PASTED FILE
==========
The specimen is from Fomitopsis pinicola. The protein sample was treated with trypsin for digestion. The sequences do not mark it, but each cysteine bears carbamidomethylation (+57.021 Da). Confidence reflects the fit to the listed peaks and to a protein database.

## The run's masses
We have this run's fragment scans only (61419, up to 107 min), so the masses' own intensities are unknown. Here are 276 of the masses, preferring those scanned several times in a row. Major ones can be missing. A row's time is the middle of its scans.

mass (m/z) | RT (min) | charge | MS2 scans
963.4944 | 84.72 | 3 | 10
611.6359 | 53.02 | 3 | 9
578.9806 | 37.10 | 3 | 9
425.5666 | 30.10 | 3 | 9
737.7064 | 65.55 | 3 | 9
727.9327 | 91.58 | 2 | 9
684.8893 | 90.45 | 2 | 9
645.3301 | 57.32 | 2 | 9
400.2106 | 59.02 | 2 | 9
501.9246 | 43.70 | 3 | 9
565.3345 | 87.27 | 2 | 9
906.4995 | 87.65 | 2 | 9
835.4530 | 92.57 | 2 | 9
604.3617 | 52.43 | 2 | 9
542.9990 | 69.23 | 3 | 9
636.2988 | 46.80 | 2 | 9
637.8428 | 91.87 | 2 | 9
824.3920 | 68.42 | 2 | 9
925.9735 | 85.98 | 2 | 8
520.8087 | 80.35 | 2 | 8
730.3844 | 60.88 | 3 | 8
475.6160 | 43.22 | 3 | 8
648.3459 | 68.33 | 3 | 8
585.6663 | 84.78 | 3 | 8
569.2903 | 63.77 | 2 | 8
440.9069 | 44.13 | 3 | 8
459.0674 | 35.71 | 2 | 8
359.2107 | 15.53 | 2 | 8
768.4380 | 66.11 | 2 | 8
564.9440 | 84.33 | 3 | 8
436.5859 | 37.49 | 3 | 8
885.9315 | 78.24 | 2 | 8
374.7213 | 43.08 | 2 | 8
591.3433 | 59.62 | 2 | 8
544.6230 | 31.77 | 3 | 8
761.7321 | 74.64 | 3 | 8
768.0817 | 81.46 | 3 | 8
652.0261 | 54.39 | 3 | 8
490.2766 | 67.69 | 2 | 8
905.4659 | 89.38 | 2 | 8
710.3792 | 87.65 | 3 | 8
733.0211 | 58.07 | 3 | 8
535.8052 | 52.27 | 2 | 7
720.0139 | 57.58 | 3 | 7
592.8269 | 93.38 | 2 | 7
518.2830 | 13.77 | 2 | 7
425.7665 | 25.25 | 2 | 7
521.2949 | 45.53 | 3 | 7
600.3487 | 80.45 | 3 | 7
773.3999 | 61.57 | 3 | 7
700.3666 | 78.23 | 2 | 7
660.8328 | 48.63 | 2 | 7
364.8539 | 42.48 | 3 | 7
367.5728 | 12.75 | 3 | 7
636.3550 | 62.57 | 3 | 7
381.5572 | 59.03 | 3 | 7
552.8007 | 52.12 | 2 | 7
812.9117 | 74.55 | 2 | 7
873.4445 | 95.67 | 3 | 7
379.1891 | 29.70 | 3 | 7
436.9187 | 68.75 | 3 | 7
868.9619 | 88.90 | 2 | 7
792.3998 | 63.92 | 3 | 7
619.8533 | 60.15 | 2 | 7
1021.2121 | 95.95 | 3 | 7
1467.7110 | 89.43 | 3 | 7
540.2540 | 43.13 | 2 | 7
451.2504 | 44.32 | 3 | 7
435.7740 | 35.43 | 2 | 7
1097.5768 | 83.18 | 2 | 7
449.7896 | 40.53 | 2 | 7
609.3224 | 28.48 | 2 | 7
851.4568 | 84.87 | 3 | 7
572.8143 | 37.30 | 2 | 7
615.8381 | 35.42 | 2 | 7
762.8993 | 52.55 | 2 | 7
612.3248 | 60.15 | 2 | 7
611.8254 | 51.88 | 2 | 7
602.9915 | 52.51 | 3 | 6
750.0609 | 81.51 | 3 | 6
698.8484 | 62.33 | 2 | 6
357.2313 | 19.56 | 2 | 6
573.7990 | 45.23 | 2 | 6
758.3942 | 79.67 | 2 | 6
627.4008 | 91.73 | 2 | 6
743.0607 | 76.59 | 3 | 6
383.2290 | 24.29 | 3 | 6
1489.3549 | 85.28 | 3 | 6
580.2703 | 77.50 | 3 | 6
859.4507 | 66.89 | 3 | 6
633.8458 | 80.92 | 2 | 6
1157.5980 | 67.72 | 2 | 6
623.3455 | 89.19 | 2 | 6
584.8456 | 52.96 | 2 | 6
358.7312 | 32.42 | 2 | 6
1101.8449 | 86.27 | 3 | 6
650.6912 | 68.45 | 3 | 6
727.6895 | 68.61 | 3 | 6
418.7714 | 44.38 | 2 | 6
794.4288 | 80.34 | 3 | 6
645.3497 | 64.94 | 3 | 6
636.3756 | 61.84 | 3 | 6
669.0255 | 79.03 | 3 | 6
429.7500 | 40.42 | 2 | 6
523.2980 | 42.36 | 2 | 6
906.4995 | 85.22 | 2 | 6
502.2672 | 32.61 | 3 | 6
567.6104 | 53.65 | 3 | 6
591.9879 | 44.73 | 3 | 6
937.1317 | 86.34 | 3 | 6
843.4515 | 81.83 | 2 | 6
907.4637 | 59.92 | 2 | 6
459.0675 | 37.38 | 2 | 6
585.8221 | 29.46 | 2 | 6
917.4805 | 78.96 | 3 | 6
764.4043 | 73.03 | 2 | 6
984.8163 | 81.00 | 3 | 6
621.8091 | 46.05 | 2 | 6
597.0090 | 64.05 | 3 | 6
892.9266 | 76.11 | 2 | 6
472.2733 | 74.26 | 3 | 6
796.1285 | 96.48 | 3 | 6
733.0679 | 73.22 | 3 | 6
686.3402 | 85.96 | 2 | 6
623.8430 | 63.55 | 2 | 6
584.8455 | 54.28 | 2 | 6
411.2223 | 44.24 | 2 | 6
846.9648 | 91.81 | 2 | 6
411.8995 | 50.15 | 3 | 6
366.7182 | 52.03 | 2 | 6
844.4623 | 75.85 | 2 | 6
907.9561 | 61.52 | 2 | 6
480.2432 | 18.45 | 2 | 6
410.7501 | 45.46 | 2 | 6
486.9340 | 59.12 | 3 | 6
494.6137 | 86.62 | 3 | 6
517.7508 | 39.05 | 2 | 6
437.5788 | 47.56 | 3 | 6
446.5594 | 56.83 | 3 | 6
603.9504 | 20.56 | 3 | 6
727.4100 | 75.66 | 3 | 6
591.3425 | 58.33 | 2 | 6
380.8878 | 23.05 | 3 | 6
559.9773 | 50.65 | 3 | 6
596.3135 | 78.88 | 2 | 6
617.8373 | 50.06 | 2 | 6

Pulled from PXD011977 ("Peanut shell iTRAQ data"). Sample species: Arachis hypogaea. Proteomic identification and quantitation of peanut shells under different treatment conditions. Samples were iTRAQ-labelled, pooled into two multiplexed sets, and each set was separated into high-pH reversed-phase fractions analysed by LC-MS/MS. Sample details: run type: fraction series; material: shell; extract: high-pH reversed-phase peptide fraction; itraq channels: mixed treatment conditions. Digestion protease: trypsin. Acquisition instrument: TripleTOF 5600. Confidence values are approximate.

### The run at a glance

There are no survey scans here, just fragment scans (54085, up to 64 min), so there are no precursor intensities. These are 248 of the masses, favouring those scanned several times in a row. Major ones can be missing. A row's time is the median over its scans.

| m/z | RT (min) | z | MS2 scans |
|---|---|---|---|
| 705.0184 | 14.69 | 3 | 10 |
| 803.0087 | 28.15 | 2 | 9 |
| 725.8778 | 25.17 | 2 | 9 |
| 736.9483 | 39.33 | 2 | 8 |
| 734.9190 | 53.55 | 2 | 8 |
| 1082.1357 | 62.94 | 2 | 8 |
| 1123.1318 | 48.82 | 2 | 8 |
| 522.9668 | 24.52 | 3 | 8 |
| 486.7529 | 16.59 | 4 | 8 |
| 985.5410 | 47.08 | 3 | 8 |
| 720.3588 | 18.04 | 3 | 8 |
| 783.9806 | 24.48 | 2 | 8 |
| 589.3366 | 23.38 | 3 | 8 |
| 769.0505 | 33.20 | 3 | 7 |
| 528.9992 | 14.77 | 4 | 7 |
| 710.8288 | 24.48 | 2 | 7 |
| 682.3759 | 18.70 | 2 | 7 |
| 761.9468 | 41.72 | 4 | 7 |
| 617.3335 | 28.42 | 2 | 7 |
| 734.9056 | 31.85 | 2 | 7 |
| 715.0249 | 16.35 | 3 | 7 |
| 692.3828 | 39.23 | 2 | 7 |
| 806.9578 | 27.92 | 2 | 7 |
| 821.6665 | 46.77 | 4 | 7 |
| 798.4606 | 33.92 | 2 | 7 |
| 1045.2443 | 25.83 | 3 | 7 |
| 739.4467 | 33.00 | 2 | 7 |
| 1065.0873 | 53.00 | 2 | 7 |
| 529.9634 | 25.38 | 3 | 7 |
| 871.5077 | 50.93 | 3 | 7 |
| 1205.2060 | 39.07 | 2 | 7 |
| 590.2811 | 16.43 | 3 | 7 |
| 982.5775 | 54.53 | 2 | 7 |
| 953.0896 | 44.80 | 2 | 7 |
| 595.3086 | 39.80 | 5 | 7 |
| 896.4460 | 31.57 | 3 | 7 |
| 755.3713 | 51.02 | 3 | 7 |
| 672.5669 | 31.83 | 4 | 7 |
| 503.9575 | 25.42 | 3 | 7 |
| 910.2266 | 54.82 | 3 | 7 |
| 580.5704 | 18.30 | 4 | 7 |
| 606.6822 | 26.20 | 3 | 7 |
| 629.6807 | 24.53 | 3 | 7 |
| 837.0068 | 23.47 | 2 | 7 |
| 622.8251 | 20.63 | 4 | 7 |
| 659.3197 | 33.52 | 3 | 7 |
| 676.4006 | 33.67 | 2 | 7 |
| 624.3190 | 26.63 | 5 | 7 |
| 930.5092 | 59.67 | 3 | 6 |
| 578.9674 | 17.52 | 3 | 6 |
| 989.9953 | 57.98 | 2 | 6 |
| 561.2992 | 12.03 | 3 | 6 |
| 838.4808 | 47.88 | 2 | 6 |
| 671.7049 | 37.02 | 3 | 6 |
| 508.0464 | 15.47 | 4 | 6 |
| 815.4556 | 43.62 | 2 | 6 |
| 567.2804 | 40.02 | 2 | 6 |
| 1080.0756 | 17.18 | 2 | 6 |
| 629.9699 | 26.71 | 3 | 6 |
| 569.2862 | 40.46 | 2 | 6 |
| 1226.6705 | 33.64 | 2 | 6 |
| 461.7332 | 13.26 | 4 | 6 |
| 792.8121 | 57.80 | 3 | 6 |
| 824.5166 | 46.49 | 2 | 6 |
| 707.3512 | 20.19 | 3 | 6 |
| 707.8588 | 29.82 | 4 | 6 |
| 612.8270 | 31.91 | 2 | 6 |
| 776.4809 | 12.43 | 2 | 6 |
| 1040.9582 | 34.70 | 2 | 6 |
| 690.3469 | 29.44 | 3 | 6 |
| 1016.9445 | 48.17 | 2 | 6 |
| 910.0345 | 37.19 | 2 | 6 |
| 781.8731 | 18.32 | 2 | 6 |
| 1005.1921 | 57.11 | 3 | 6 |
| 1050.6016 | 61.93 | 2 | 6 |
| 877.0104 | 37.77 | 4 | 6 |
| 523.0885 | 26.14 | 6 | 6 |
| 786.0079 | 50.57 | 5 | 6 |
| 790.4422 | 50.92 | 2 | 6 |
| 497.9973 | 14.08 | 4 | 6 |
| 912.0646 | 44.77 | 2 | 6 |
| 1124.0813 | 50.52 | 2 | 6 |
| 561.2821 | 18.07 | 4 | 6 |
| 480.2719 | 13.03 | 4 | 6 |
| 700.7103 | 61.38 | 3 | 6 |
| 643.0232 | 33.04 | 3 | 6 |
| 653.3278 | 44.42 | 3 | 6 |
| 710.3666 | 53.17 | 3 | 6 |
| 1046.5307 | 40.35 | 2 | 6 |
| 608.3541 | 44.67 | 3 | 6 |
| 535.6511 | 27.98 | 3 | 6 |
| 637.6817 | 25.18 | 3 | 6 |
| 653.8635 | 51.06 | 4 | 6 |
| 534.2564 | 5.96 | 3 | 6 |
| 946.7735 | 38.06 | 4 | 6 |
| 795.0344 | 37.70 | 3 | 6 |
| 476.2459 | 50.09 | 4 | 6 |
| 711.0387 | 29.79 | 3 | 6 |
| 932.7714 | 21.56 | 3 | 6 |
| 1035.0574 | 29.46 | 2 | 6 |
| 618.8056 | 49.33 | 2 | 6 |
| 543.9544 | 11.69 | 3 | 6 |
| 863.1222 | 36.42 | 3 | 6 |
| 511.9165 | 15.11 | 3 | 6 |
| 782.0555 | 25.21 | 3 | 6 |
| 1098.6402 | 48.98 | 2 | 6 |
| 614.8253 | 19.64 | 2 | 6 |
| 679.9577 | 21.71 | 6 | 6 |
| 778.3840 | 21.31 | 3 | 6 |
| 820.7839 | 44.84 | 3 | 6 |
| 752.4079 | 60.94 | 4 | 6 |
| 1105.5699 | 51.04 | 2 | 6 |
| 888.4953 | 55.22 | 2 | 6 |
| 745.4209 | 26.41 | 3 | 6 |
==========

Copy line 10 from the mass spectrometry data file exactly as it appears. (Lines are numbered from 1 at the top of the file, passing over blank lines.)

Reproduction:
727.9327 | 91.58 | 2 | 9